Chip Lange, Vice President of Online Commerce at EA, stated that the publisher was only providing consumers with a choice and that players can instantly unlock something – such as a golf course in Tiger Woods, rather than put 40-50 hours into the game – something which Lang claimed only 20% of people would do.
When drawn upon the issue of charging for what once might have been a cheat code, Lange argued, “There are places where cheat codes are free but those are on websites and those websites are making money by selling advertising.”
Setting aside for the moment that you can’t get actually find a paid Xbox360 unlock on “a website making money” through tiny classified ads (something the EA PR person responded to with “Uh, I need to research that”), the point remains that, according to Mr. Lange, there’s a pressing market for people too lazy to actually play games. Which, judging from the success of some folks in the MMO sphere, you might think he’s on to something, hmm?
Well, no. One of the quickest ways I can usually start an argument with others in the MMO industry is by saying, flat out, that if your MMO has an RMT problem, then your MMO has a design flaw by definition. Simply because if someone is paying money – the measure, by almost any criteria, of the value of a person’s time in our society – to avoid part of your game, that part of the game is not fun. Because if it were fun, why would they not, you know, play it?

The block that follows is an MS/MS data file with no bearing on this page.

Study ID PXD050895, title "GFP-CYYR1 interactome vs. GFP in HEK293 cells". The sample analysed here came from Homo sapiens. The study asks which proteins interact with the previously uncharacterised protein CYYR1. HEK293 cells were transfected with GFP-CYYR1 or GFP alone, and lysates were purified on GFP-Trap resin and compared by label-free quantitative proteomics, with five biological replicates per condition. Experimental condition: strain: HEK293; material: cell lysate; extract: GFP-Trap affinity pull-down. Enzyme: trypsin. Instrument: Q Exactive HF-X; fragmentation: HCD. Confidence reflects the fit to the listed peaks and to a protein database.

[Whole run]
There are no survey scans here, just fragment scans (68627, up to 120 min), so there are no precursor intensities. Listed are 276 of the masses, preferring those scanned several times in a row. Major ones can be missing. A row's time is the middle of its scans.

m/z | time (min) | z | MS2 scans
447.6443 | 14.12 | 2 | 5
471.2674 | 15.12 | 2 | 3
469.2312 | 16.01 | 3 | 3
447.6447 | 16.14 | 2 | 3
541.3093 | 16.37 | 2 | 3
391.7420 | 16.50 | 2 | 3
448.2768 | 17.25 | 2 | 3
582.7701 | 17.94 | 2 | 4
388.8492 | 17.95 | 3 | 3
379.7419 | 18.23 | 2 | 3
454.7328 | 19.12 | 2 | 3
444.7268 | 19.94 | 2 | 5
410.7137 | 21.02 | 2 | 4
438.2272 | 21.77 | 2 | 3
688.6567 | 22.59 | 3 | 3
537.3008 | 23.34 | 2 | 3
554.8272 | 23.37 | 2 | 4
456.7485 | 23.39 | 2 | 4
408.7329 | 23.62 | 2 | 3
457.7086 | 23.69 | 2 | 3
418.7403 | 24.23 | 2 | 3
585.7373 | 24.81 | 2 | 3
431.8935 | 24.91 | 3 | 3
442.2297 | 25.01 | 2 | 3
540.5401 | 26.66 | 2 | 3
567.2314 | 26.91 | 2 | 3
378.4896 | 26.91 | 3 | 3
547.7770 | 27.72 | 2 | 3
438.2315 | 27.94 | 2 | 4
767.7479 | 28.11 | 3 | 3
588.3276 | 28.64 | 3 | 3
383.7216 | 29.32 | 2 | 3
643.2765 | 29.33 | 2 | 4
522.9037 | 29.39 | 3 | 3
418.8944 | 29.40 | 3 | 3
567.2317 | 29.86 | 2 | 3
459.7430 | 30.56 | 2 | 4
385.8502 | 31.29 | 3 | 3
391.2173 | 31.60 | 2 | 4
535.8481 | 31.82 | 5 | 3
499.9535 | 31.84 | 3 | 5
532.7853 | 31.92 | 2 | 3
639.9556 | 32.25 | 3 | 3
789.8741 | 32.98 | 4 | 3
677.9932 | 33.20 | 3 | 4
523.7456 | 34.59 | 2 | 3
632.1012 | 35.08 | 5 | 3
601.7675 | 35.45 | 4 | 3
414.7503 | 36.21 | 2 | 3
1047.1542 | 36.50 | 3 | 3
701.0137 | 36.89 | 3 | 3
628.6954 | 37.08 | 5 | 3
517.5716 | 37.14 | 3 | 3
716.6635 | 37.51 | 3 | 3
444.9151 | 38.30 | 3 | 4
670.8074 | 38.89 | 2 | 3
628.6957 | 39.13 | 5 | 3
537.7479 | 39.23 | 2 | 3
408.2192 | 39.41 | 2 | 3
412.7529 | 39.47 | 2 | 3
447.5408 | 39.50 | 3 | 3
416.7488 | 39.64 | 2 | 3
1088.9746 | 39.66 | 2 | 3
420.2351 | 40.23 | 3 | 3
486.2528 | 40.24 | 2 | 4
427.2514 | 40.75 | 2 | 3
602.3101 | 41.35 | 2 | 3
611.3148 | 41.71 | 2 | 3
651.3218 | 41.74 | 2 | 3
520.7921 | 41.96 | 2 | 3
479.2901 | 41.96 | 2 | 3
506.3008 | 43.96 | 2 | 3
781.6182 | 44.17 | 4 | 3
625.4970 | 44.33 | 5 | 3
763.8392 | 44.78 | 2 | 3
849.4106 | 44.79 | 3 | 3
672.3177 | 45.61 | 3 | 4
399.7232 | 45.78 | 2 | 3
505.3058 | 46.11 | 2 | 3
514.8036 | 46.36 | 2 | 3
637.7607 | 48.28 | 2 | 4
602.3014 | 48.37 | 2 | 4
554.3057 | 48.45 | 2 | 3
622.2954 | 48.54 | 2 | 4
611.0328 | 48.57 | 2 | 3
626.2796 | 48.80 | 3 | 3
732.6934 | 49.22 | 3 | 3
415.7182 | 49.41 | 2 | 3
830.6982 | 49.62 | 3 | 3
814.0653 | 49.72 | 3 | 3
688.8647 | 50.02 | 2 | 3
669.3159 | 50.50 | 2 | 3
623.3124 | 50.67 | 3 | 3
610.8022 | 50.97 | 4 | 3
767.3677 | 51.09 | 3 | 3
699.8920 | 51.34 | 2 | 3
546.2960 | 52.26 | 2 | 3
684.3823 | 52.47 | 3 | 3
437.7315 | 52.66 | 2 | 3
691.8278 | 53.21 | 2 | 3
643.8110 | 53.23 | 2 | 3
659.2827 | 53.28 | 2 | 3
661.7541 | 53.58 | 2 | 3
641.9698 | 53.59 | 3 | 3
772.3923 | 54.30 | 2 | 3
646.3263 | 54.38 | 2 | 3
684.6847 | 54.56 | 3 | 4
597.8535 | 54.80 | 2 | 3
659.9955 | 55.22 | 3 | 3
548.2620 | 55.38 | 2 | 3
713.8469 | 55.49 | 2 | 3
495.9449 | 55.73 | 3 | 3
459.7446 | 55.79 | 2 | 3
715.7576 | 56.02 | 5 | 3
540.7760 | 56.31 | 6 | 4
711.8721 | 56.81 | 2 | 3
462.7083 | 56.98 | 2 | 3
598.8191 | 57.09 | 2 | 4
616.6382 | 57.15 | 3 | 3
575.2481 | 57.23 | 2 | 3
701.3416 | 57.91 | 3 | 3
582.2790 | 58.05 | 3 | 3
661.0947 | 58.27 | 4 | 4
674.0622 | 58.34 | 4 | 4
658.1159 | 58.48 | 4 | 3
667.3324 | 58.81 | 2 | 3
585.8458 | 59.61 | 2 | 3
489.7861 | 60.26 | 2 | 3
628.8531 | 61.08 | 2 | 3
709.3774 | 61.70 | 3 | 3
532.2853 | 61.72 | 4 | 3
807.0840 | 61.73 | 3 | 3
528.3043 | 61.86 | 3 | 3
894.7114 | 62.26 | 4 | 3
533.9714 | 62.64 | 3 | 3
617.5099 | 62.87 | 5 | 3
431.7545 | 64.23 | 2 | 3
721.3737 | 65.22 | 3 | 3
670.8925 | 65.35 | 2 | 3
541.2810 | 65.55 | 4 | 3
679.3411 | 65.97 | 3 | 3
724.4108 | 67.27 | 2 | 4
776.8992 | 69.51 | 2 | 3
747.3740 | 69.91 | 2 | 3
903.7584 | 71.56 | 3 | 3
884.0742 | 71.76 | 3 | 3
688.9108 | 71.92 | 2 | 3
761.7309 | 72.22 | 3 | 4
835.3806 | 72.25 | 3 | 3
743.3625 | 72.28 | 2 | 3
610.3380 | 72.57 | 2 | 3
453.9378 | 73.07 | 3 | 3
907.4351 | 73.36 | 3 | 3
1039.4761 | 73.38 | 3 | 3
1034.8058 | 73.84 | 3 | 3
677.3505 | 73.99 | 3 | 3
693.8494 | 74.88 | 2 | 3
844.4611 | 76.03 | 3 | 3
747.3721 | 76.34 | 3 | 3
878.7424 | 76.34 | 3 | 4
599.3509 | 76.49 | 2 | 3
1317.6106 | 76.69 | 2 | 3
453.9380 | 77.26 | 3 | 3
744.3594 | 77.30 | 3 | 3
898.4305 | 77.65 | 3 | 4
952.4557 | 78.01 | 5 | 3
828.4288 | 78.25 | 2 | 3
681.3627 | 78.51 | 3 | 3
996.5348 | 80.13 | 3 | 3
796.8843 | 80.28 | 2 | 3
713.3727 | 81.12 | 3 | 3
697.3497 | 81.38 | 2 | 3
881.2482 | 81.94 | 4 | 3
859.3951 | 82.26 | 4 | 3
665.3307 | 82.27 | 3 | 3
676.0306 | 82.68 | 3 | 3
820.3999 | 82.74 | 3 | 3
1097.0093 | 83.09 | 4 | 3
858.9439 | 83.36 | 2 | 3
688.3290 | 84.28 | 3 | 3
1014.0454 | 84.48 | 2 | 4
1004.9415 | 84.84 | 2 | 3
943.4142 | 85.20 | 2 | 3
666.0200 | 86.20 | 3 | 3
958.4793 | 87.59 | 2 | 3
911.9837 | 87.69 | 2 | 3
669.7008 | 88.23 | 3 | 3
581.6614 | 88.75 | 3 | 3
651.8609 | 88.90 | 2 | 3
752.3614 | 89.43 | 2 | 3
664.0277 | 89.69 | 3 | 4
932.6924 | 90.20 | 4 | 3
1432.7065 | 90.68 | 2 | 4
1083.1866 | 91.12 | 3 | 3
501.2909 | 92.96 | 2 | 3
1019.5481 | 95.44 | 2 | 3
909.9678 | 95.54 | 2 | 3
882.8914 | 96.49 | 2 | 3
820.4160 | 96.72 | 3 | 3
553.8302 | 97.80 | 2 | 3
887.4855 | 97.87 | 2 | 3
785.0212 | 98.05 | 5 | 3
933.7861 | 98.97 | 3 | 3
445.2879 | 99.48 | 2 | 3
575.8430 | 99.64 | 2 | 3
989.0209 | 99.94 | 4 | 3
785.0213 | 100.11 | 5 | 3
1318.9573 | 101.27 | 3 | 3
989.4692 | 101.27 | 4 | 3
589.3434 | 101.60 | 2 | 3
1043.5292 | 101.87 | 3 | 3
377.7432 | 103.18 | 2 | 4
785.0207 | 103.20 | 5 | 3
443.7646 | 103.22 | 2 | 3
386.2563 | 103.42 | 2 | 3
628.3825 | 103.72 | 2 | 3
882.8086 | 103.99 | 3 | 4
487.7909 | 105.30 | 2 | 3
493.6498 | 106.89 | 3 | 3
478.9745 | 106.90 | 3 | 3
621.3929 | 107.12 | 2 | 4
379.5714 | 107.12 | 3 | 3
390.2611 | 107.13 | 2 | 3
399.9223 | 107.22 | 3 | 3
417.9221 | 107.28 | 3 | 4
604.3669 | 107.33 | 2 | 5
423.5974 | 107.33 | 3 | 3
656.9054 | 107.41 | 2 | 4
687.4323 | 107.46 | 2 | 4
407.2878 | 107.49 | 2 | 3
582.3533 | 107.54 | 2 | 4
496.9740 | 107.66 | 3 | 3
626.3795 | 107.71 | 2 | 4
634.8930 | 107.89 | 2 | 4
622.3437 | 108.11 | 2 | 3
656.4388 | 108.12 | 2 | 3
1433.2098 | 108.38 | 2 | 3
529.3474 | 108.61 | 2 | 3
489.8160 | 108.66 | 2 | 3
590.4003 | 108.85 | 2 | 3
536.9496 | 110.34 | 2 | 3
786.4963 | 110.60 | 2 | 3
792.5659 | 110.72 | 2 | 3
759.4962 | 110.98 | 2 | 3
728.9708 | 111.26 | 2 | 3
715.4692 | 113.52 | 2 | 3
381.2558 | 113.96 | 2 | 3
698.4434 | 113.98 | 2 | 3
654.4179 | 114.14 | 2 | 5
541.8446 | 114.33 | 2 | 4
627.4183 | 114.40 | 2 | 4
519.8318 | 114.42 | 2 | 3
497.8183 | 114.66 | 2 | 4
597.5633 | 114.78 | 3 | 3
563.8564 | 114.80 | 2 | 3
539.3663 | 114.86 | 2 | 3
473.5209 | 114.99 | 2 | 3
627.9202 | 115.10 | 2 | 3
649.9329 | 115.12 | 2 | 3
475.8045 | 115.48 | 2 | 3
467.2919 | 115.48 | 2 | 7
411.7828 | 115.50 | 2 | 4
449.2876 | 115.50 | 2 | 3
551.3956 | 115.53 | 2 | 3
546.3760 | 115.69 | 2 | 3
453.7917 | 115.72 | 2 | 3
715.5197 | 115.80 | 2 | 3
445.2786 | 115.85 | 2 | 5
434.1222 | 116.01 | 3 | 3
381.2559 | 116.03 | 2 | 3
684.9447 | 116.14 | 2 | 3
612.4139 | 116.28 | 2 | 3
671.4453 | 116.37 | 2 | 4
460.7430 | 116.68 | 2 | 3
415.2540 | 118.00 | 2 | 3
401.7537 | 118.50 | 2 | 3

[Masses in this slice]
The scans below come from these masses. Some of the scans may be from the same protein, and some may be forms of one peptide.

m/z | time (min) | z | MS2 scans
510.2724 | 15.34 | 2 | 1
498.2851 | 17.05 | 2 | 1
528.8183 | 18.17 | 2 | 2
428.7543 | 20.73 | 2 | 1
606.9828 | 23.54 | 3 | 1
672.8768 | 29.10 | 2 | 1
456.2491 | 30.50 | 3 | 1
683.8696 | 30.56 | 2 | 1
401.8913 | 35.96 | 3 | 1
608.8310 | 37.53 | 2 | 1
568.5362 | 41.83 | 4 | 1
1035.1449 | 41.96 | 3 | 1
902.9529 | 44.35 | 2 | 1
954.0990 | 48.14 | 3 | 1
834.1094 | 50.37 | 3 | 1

After all, they theoretically are paying you already for the privilege of playing the game. Why should they pay for what essentially is a fast forward button? It’s like picking up a DVD of the Lord of the Rings, and then paying an intern/illegal alien/teen runaway/whoever you prefer to exploit to constantly skip straight to the battle of Helms Deep. Sure, you COULD, but you miss a bit of, you know, the rest of the movie. By doing so, you’re saying you don’t care about the rest of that movie – it holds little value for you, and your time is valuable enough that you’d pony up the cash to skip ahead.
This is an arguable point in MMOs, because of the multiplayer nature and people wanting to catch up to their friends, engage in the social community that congregates on the high end, et cetera. But in single player games? It’s just mindbogglingly stupid. If you feel the need to skip ahead to the end of a single player game… why did you buy it again? I am reminded of Old Man Murray’s reaction to when RMT was first announced in Ultima Online; they immediately threatened to sell their Half Life save games on eBay. Which makes about as much sense as anything else.